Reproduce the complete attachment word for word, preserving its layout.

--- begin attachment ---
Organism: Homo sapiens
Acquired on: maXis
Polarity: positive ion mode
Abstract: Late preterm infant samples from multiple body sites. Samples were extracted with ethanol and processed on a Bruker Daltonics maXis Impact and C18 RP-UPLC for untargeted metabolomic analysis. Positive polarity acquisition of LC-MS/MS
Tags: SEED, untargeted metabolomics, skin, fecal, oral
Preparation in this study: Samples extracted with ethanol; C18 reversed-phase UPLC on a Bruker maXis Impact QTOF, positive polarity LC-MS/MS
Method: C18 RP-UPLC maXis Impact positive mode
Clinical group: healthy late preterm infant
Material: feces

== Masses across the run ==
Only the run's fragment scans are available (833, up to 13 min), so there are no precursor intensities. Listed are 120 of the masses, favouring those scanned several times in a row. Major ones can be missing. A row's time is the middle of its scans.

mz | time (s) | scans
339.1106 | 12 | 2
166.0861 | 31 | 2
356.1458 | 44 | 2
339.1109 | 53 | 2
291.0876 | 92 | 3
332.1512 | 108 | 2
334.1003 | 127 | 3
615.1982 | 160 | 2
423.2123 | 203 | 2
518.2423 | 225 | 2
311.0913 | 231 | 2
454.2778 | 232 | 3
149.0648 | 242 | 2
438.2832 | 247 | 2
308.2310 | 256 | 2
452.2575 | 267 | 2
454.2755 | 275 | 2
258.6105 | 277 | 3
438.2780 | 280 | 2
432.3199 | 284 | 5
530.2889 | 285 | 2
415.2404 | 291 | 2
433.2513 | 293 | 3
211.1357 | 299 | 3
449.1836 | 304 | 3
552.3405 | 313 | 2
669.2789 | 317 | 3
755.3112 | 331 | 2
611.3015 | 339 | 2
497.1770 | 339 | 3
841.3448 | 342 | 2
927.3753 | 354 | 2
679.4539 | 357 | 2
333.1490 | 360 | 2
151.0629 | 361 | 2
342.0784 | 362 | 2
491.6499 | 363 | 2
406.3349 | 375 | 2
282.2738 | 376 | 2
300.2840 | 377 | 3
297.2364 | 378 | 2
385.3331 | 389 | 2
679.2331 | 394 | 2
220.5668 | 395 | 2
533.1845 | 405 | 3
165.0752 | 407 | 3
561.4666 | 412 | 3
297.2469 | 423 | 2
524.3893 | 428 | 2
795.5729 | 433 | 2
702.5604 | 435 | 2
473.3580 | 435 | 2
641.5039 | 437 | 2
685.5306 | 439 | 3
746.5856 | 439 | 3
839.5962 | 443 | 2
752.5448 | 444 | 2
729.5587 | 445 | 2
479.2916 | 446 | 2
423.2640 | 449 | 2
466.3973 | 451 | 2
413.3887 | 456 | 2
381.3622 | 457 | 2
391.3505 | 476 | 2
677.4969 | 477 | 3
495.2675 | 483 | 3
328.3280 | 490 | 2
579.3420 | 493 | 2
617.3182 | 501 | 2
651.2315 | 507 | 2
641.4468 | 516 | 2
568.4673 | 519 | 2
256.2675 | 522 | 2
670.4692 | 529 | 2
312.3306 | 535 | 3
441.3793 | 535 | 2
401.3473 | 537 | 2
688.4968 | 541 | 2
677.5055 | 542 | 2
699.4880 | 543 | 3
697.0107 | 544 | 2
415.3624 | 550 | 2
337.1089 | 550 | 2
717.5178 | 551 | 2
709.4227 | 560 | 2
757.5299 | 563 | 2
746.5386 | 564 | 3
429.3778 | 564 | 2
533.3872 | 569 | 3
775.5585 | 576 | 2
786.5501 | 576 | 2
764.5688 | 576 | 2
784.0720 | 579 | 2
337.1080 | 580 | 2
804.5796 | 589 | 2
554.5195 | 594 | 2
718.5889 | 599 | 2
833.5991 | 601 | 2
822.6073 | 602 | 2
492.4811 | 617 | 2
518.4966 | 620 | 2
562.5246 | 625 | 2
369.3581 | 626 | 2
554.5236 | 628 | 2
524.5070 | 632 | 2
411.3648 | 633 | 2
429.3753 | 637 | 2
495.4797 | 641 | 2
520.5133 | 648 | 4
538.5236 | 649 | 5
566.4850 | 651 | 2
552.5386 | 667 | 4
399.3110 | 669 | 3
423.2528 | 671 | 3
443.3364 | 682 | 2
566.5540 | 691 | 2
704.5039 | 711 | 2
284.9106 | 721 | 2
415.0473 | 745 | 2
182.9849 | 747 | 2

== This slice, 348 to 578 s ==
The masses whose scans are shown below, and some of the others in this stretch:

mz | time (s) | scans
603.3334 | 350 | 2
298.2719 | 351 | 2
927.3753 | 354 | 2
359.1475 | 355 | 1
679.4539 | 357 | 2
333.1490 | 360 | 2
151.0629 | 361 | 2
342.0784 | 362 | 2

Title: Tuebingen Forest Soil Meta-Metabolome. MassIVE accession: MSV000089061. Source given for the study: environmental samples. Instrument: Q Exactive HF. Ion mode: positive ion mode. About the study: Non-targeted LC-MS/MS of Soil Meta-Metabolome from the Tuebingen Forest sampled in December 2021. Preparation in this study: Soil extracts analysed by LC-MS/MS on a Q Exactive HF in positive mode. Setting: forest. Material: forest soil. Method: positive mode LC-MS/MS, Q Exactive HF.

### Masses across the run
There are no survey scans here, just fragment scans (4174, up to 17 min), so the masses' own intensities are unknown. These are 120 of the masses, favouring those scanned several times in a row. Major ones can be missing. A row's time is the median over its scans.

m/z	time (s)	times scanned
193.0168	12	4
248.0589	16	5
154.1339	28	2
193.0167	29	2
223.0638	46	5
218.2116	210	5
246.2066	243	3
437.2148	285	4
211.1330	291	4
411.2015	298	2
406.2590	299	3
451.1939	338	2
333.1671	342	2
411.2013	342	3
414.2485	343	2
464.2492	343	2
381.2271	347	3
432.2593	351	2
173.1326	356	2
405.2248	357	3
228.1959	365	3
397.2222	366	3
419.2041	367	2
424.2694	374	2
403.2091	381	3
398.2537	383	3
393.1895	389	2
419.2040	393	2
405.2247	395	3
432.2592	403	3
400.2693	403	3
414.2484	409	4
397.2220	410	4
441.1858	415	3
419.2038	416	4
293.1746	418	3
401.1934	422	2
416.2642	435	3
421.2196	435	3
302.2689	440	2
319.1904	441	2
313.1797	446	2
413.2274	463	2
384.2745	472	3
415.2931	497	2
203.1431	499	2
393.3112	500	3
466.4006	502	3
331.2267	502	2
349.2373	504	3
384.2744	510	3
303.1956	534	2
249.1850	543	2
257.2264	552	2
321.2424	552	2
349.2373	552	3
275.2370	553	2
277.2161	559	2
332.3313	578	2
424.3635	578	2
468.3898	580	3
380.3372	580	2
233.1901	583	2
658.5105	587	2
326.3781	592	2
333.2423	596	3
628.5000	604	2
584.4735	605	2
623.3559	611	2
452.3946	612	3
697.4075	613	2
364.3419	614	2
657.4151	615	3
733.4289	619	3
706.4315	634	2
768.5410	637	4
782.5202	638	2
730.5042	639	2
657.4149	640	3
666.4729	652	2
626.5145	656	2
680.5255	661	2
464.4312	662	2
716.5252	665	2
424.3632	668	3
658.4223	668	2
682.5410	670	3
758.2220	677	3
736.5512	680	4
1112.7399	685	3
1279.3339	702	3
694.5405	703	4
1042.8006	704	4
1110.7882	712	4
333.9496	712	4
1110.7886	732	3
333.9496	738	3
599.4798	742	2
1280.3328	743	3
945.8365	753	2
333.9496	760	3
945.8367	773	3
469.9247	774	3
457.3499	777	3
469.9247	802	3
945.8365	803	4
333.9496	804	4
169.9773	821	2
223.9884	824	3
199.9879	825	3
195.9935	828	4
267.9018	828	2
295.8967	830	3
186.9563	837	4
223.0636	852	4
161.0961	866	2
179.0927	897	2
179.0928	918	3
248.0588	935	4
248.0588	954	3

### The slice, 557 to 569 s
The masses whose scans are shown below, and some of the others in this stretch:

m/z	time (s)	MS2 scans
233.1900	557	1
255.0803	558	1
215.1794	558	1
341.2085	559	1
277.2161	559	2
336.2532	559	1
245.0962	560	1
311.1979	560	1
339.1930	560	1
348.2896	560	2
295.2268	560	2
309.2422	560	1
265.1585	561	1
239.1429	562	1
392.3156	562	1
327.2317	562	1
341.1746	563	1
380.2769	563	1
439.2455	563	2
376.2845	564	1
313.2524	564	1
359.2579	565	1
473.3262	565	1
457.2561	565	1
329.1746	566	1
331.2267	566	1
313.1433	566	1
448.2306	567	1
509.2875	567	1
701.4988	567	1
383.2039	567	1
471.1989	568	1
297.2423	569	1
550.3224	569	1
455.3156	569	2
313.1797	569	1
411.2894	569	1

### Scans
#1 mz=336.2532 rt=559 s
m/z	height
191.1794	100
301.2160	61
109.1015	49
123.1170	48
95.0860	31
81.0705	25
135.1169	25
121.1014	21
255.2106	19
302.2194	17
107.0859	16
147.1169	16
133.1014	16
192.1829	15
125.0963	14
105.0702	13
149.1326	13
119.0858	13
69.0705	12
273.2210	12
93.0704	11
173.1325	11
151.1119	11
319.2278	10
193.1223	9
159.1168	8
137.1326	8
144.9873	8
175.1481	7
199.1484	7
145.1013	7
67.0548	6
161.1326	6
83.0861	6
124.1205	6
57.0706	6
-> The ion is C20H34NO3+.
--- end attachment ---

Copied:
Organism: Homo sapiens
Acquired on: maXis
Polarity: positive ion mode
Abstract: Late preterm infant samples from multiple body sites. Samples were extracted with ethanol and processed on a Bruker Daltonics maXis Impact and C18 RP-UPLC for untargeted metabolomic analysis. Positive polarity acquisition of LC-MS/MS
Tags: SEED, untargeted metabolomics, skin, fecal, oral
Preparation in this study: Samples extracted with ethanol; C18 reversed-phase UPLC on a Bruker maXis Impact QTOF, positive polarity LC-MS/MS
Method: C18 RP-UPLC maXis Impact positive mode
Clinical group: healthy late preterm infant
Material: feces

== Masses across the run ==
Only the run's fragment scans are available (833, up to 13 min), so there are no precursor intensities. Listed are 120 of the masses, favouring those scanned several times in a row. Major ones can be missing. A row's time is the middle of its scans.

mz | time (s) | scans
339.1106 | 12 | 2
166.0861 | 31 | 2
356.1458 | 44 | 2
339.1109 | 53 | 2
291.0876 | 92 | 3
332.1512 | 108 | 2
334.1003 | 127 | 3
615.1982 | 160 | 2
423.2123 | 203 | 2
518.2423 | 225 | 2
311.0913 | 231 | 2
454.2778 | 232 | 3
149.0648 | 242 | 2
438.2832 | 247 | 2
308.2310 | 256 | 2
452.2575 | 267 | 2
454.2755 | 275 | 2
258.6105 | 277 | 3
438.2780 | 280 | 2
432.3199 | 284 | 5
530.2889 | 285 | 2
415.2404 | 291 | 2
433.2513 | 293 | 3
211.1357 | 299 | 3
449.1836 | 304 | 3
552.3405 | 313 | 2
669.2789 | 317 | 3
755.3112 | 331 | 2
611.3015 | 339 | 2
497.1770 | 339 | 3
841.3448 | 342 | 2
927.3753 | 354 | 2
679.4539 | 357 | 2
333.1490 | 360 | 2
151.0629 | 361 | 2
342.0784 | 362 | 2
491.6499 | 363 | 2
406.3349 | 375 | 2
282.2738 | 376 | 2
300.2840 | 377 | 3
297.2364 | 378 | 2
385.3331 | 389 | 2
679.2331 | 394 | 2
220.5668 | 395 | 2
533.1845 | 405 | 3
165.0752 | 407 | 3
561.4666 | 412 | 3
297.2469 | 423 | 2
524.3893 | 428 | 2
795.5729 | 433 | 2
702.5604 | 435 | 2
473.3580 | 435 | 2
641.5039 | 437 | 2
685.5306 | 439 | 3
746.5856 | 439 | 3
839.5962 | 443 | 2
752.5448 | 444 | 2
729.5587 | 445 | 2
479.2916 | 446 | 2
423.2640 | 449 | 2
466.3973 | 451 | 2
413.3887 | 456 | 2
381.3622 | 457 | 2
391.3505 | 476 | 2
677.4969 | 477 | 3
495.2675 | 483 | 3
328.3280 | 490 | 2
579.3420 | 493 | 2
617.3182 | 501 | 2
651.2315 | 507 | 2
641.4468 | 516 | 2
568.4673 | 519 | 2
256.2675 | 522 | 2
670.4692 | 529 | 2
312.3306 | 535 | 3
441.3793 | 535 | 2
401.3473 | 537 | 2
688.4968 | 541 | 2
677.5055 | 542 | 2
699.4880 | 543 | 3
697.0107 | 544 | 2
415.3624 | 550 | 2
337.1089 | 550 | 2
717.5178 | 551 | 2
709.4227 | 560 | 2
757.5299 | 563 | 2
746.5386 | 564 | 3
429.3778 | 564 | 2
533.3872 | 569 | 3
775.5585 | 576 | 2
786.5501 | 576 | 2
764.5688 | 576 | 2
784.0720 | 579 | 2
337.1080 | 580 | 2
804.5796 | 589 | 2
554.5195 | 594 | 2
718.5889 | 599 | 2
833.5991 | 601 | 2
822.6073 | 602 | 2
492.4811 | 617 | 2
518.4966 | 620 | 2
562.5246 | 625 | 2
369.3581 | 626 | 2
554.5236 | 628 | 2
524.5070 | 632 | 2
411.3648 | 633 | 2
429.3753 | 637 | 2
495.4797 | 641 | 2
520.5133 | 648 | 4
538.5236 | 649 | 5
566.4850 | 651 | 2
552.5386 | 667 | 4
399.3110 | 669 | 3
423.2528 | 671 | 3
443.3364 | 682 | 2
566.5540 | 691 | 2
704.5039 | 711 | 2
284.9106 | 721 | 2
415.0473 | 745 | 2
182.9849 | 747 | 2

== This slice, 348 to 578 s ==
The masses whose scans are shown below, and some of the others in this stretch:

mz | time (s) | scans
603.3334 | 350 | 2
298.2719 | 351 | 2
927.3753 | 354 | 2
359.1475 | 355 | 1
679.4539 | 357 | 2
333.1490 | 360 | 2
151.0629 | 361 | 2
342.0784 | 362 | 2

Title: Tuebingen Forest Soil Meta-Metabolome. MassIVE accession: MSV000089061. Source given for the study: environmental samples. Instrument: Q Exactive HF. Ion mode: positive ion mode. About the study: Non-targeted LC-MS/MS of Soil Meta-Metabolome from the Tuebingen Forest sampled in December 2021. Preparation in this study: Soil extracts analysed by LC-MS/MS on a Q Exactive HF in positive mode. Setting: forest. Material: forest soil. Method: positive mode LC-MS/MS, Q Exactive HF.

### Masses across the run
There are no survey scans here, just fragment scans (4174, up to 17 min), so the masses' own intensities are unknown. These are 120 of the masses, favouring those scanned several times in a row. Major ones can be missing. A row's time is the median over its scans.

m/z	time (s)	times scanned
193.0168	12	4
248.0589	16	5
154.1339	28	2
193.0167	29	2
223.0638	46	5
218.2116	210	5
246.2066	243	3
437.2148	285	4
211.1330	291	4
411.2015	298	2
406.2590	299	3
451.1939	338	2
333.1671	342	2
411.2013	342	3
414.2485	343	2
464.2492	343	2
381.2271	347	3
432.2593	351	2
173.1326	356	2
405.2248	357	3
228.1959	365	3
397.2222	366	3
419.2041	367	2
424.2694	374	2
403.2091	381	3
398.2537	383	3
393.1895	389	2
419.2040	393	2
405.2247	395	3
432.2592	403	3
400.2693	403	3
414.2484	409	4
397.2220	410	4
441.1858	415	3
419.2038	416	4
293.1746	418	3
401.1934	422	2
416.2642	435	3
421.2196	435	3
302.2689	440	2
319.1904	441	2
313.1797	446	2
413.2274	463	2
384.2745	472	3
415.2931	497	2
203.1431	499	2
393.3112	500	3
466.4006	502	3
331.2267	502	2
349.2373	504	3
384.2744	510	3
303.1956	534	2
249.1850	543	2
257.2264	552	2
321.2424	552	2
349.2373	552	3
275.2370	553	2
277.2161	559	2
332.3313	578	2
424.3635	578	2
468.3898	580	3
380.3372	580	2
233.1901	583	2
658.5105	587	2
326.3781	592	2
333.2423	596	3
628.5000	604	2
584.4735	605	2
623.3559	611	2
452.3946	612	3
697.4075	613	2
364.3419	614	2
657.4151	615	3
733.4289	619	3
706.4315	634	2
768.5410	637	4
782.5202	638	2
730.5042	639	2
657.4149	640	3
666.4729	652	2
626.5145	656	2
680.5255	661	2
464.4312	662	2
716.5252	665	2
424.3632	668	3
658.4223	668	2
682.5410	670	3
758.2220	677	3
736.5512	680	4
1112.7399	685	3
1279.3339	702	3
694.5405	703	4
1042.8006	704	4
1110.7882	712	4
333.9496	712	4
1110.7886	732	3
333.9496	738	3
599.4798	742	2
1280.3328	743	3
945.8365	753	2
333.9496	760	3
945.8367	773	3
469.9247	774	3
457.3499	777	3
469.9247	802	3
945.8365	803	4
333.9496	804	4
169.9773	821	2
223.9884	824	3
199.9879	825	3
195.9935	828	4
267.9018	828	2
295.8967	830	3
186.9563	837	4
223.0636	852	4
161.0961	866	2
179.0927	897	2
179.0928	918	3
248.0588	935	4
248.0588	954	3

### The slice, 557 to 569 s
The masses whose scans are shown below, and some of the others in this stretch:

m/z	time (s)	MS2 scans
233.1900	557	1
255.0803	558	1
215.1794	558	1
341.2085	559	1
277.2161	559	2
336.2532	559	1
245.0962	560	1
311.1979	560	1
339.1930	560	1
348.2896	560	2
295.2268	560	2
309.2422	560	1
265.1585	561	1
239.1429	562	1
392.3156	562	1
327.2317	562	1
341.1746	563	1
380.2769	563	1
439.2455	563	2
376.2845	564	1
313.2524	564	1
359.2579	565	1
473.3262	565	1
457.2561	565	1
329.1746	566	1
331.2267	566	1
313.1433	566	1
448.2306	567	1
509.2875	567	1
701.4988	567	1
383.2039	567	1
471.1989	568	1
297.2423	569	1
550.3224	569	1
455.3156	569	2
313.1797	569	1
411.2894	569	1

### Scans
#1 mz=336.2532 rt=559 s
m/z	height
191.1794	100
301.2160	61
109.1015	49
123.1170	48
95.0860	31
81.0705	25
135.1169	25
121.1014	21
255.2106	19
302.2194	17
107.0859	16
147.1169	16
133.1014	16
192.1829	15
125.0963	14
105.0702	13
149.1326	13
119.0858	13
69.0705	12
273.2210	12
93.0704	11
173.1325	11
151.1119	11
319.2278	10
193.1223	9
159.1168	8
137.1326	8
144.9873	8
175.1481	7
199.1484	7
145.1013	7
67.0548	6
161.1326	6
83.0861	6
124.1205	6
57.0706	6
-> The ion is C20H34NO3+.